I notice that with Netflix, HBO and Google Play, the three services that I primarily use, I have ended up watching far more things that I would previously never have specifically sought out, while at the same time getting hold of much fewer releases that I really want to see. The convenience offered by these services is definitely influencing my watching habits.
I wonder, would something like a “Netflix for public domain films” be a feasible project for something like a non-profit to run. My understanding is that a lot of pre-1950 Japanese films are technically public domain, while old American films start to fall into public domain again next year. Of course, any project like this would need substantial funds for restoration (existing restoration work itself is usually under copyright after all), conversion and delivery.
At least one can always dream.
For those who ask, yes, Shoplifters is well worth going out of your way to catch in the cinema. Its a slightly odd Kore-eda film in that it goes from his usual ‘observational’ style to a surprisingly plot-heavy ending. Its hard to explain without spoilers, but I think he just about pulls it off, even if, a little like his most recent film The Third Murder, he has veered a little bit towards didacticism (this is the only one of his films I’ve seen that I didn’t really like). But while I’m a little agnostic about the last 15 minutes or so of the film, the rest of it is truly magical and engrossing.
Vili, like you I long for a streaming service that has a Criterion standard catalogue. When streaming started to displace DVD’s, we were promised that it would allow for a ‘long tail’ of choice, as it would be so cheap to keep thousands of obscure and old films available. But this certainly hasn’t happened, if anything I find it harder now to see some older Japanese films, as the wonderful DVD service I used to use is now no more, and so many of the films they used to have simply don’t seem to be available anywhere except to purchase at often exorbitant prices.
Incidentally, while on the topic of Kore-eda and his films, I forgot to post about it here at the time, but his last film before Shoplifters, the little seen The Third Murder, which I mentioned above – is clearly influenced by Rashomon and Scandal with a little bit of High and Low thrown in. So Vili, if you are looking for future discussions involving Naruse and Kurosawa, its a good choice (albeit one thats probably very hard to find – I just saw it at a Japanese film festival here in Dublin, I don’t think it got any kind of wide release).
Ugetsu , you did post a lengthy write up about The Third Murder at the time here
Third Murder Thread
Patrick: wonder what you thought of Naruse’s 1954 “Late Chrysanthemums” based on stories by Fumiko Hayashi – his treatment of geisha in decline is quite moving – I only have the VHS tape of this.
Longstone, thanks, it seems your memory is much better than mine! I’d completely forgotten about that.
I think “Late Chrysanthemums” is a very, very good movie. I’m lucky to have the now-out-of-print DVD that B.F.I. released along with “Floating Clouds” and “When a Woman Ascends the Stairs.” All of the acting in that film is good, but the one who really stands out to me is Hiroshi Koizumi (the son who abandons his mother to move in with an older woman). Koizumi is primarily known for playing scientists in Ishiro Honda’s science fiction movies — in which he rarely had much to do besides spout exposition — but here he has a genuinely interesting character to play and really has a chance to flex his acting muscles and show just how good an actor he could be.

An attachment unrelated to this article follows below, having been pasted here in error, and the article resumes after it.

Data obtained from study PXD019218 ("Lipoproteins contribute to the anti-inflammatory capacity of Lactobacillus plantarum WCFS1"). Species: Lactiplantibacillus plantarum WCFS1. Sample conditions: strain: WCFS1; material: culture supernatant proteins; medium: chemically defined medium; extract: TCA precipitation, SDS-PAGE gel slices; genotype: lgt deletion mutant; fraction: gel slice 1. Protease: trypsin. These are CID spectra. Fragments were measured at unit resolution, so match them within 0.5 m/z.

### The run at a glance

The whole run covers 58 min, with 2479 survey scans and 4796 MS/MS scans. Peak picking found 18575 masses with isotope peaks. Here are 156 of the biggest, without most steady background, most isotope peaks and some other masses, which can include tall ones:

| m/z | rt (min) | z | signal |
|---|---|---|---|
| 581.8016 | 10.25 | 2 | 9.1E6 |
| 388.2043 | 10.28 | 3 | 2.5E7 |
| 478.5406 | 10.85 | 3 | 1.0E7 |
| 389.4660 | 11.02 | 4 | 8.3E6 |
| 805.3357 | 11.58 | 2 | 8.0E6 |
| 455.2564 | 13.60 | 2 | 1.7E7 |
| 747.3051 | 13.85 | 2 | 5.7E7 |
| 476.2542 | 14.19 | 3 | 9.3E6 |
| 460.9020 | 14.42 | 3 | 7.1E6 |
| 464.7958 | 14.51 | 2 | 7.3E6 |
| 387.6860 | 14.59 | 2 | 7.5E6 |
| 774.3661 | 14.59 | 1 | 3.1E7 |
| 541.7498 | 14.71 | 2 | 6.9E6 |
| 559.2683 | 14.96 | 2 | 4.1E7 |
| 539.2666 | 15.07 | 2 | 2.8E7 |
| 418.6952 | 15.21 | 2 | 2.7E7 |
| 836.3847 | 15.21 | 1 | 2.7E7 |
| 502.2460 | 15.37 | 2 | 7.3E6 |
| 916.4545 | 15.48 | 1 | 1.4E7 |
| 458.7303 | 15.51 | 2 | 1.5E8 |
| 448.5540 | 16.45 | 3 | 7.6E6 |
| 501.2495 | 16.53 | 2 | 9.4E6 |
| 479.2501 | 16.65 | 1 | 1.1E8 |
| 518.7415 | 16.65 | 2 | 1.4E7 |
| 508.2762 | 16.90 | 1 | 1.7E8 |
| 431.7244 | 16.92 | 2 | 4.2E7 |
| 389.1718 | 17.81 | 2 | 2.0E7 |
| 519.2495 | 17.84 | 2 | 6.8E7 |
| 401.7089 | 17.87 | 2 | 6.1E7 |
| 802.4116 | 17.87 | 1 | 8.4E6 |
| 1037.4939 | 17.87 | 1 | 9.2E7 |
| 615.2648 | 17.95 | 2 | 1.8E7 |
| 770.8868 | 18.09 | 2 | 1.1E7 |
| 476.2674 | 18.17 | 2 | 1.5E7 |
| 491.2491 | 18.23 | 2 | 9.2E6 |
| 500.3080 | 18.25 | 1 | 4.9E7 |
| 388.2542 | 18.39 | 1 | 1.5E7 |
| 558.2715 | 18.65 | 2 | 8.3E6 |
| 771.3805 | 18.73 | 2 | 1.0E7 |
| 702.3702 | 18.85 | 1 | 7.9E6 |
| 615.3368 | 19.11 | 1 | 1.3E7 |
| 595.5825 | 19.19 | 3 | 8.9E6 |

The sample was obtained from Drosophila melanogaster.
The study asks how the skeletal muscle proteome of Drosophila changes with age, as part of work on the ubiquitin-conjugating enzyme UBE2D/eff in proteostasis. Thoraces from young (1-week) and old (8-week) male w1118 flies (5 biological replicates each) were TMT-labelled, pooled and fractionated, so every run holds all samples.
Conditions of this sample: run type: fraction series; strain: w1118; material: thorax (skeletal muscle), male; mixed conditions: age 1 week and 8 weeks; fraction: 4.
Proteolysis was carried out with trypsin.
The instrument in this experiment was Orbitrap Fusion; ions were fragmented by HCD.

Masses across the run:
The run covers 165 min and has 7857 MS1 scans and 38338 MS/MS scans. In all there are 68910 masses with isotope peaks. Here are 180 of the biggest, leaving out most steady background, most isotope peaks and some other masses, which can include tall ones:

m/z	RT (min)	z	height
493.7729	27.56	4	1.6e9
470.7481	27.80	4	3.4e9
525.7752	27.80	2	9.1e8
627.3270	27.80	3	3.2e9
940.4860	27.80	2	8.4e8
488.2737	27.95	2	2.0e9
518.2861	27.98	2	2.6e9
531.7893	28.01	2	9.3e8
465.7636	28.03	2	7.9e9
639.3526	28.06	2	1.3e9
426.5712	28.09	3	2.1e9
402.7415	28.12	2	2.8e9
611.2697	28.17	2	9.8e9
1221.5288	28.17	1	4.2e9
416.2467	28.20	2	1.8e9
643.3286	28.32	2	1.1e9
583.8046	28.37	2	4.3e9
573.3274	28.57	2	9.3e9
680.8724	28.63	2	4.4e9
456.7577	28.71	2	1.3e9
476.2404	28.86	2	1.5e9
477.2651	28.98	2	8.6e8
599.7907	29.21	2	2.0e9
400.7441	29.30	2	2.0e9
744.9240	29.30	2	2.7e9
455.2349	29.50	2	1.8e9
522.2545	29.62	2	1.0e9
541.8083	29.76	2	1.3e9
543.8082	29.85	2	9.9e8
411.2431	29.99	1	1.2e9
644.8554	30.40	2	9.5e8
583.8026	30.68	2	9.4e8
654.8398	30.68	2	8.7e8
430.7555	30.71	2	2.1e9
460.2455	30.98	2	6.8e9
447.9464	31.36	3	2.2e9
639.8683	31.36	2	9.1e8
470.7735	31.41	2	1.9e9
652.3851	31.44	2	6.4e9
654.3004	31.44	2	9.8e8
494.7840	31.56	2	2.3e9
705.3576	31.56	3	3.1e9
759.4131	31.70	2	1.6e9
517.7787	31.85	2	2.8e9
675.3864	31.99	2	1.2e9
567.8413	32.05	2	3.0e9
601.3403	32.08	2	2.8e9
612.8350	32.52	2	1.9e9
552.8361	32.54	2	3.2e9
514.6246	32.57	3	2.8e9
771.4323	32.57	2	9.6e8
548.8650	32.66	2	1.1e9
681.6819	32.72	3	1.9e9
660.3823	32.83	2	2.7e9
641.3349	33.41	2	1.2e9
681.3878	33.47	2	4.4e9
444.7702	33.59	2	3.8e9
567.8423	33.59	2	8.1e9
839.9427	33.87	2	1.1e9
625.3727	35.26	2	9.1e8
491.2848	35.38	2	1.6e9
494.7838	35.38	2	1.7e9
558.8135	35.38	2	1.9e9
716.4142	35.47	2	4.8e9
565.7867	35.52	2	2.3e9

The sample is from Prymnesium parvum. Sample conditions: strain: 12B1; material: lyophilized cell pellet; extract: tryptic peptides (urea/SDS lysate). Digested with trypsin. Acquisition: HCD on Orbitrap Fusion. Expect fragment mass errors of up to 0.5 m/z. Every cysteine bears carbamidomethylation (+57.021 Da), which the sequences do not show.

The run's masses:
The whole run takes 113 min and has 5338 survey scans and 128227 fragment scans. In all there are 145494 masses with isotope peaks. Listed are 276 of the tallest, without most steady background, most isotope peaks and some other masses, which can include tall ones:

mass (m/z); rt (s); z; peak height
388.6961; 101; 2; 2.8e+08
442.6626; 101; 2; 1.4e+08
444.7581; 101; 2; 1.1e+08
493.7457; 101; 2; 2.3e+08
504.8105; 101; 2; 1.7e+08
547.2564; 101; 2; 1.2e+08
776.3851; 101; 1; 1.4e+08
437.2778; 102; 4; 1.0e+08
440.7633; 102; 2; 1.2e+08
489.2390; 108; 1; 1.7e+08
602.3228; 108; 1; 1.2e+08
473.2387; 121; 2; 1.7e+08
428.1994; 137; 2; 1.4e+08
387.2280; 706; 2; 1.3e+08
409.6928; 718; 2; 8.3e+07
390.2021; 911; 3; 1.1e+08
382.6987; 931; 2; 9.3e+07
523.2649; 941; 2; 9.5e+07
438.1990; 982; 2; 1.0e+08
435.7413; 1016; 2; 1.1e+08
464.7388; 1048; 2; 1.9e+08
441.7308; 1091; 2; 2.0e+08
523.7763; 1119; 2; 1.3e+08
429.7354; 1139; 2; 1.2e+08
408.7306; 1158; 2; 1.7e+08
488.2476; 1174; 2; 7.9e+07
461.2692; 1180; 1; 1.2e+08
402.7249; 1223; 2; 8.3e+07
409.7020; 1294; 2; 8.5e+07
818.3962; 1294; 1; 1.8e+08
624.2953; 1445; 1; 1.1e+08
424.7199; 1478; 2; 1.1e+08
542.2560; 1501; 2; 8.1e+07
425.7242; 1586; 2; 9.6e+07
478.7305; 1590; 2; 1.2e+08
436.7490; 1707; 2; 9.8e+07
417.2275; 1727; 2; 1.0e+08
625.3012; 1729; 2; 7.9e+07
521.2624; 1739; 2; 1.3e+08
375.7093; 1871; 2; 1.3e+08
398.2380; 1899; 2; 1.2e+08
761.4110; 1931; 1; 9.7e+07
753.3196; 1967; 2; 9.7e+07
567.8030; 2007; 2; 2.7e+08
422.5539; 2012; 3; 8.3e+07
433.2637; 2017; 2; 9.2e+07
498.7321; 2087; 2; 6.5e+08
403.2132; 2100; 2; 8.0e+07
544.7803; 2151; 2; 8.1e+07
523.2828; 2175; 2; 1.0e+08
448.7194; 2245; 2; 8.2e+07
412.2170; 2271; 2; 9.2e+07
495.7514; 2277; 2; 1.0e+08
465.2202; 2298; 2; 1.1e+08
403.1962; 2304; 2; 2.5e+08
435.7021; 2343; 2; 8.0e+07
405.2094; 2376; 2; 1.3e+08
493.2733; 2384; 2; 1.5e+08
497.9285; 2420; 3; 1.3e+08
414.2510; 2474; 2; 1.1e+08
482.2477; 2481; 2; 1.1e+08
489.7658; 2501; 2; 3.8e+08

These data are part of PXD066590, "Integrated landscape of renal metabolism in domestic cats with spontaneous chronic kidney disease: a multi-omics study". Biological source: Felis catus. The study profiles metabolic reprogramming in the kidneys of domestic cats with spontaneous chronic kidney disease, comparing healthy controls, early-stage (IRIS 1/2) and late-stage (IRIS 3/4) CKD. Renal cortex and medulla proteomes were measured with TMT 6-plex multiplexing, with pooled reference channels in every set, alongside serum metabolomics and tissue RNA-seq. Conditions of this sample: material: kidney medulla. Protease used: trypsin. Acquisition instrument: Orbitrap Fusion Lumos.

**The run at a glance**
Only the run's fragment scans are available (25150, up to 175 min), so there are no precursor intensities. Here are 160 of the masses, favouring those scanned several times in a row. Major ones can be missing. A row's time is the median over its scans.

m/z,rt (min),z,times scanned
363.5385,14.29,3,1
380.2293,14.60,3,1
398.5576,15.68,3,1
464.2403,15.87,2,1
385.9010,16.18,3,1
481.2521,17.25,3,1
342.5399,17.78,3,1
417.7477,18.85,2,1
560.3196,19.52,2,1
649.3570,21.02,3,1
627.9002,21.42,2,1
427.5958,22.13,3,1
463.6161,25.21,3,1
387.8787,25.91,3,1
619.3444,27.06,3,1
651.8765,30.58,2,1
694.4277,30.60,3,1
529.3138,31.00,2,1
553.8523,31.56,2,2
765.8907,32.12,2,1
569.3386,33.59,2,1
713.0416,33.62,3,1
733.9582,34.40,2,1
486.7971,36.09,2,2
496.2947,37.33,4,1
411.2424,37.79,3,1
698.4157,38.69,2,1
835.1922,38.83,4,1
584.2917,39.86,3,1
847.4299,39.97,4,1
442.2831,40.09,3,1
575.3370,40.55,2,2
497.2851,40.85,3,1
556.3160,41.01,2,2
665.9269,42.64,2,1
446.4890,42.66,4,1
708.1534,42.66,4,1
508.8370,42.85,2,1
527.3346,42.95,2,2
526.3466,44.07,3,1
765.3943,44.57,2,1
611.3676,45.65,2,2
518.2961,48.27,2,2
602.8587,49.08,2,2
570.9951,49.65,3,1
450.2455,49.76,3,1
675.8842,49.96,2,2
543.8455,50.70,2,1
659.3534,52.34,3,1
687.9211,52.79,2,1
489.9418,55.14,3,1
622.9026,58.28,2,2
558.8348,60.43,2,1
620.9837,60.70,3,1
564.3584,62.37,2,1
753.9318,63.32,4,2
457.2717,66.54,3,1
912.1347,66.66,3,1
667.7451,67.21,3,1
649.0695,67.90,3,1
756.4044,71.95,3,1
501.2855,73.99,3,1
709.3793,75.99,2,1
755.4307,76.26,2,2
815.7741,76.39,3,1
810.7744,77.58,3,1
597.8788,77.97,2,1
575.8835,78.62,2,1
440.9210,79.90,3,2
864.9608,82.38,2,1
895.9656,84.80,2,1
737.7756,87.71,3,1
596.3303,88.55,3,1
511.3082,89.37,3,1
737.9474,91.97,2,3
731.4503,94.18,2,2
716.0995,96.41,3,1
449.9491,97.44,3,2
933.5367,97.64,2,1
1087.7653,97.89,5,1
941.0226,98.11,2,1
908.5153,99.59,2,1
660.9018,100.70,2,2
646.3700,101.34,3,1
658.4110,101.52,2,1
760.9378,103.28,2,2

Something else, since I mentioned Honda. In the recent Honda biography by Steve Ryfle and Ed Godziszewski, it’s mentioned that Honda, like Kurosawa, admired Naruse’s mastery of rhythm and editing. Furthermore, Toho producer Tomoyuki Tanaka once stated that had Honda not been pigeonholed in making science fiction for most of his career, he probably would’ve become a director (to use Tanaka’s words) “like Mikio Naruse.” Both of them seemed to have a sensitivity toward the plight of middle-class women, even if Honda’s endings were notably more cheerful than Naruse’s. Something I’ve always found interesting.
Patrick: An interesting analysis of Koizumi. I appreciate your comments on Honda-I have a soft spot for those old, corny “B” Japanese SF movies – I’m glad somebody made a career of making them. I was impressed with, and tried hard to dislike (but without success), Haruko Sugimura’s role as the cyncial moneylender – her abominable treatment of her “friends” would impress Scrooge, and she seemed to enjoy being regarded as unspeakable. And yes, I’ve got “Stairs” on VHS as well – the 2 films seem to have been marketed together in several formats – my 2 tapes as a collection were called “The Films of Mikio Naruse Volume One” which begged the question for me: was there a “Volume Two”? I find Hideko Takamine (in Stairs, Floating Clouds and other films) absolutely luminous. Thanks for your review of the truly lost films of Naruse – like some of the missing parts of Metropolis, maybe one day copies of one or more of them will be found somewhere in the world.
Hideko Takamine was an extraordinary actress and she did a lot of her best work for Naruse. One of the best movies they made together is one that is unfortunately rather hard to come by. It’s called “Lonely Lane” (also known as “A Wanderer’s Notebook”), and it’s sort of a biopic about Fumiko Hayashi, whose stories and novels were the subject for many of Naruse’s best films. Takamine played Hayashi in the film and she herself considered it one of her two favorites she made with Naruse (the other being “Floating Clouds”). It’s a really good movie, one of many Naruse films I hope gets a widespread release some day.
Thank you for the kind words about my article. It would be nice if some of them were rediscovered someday.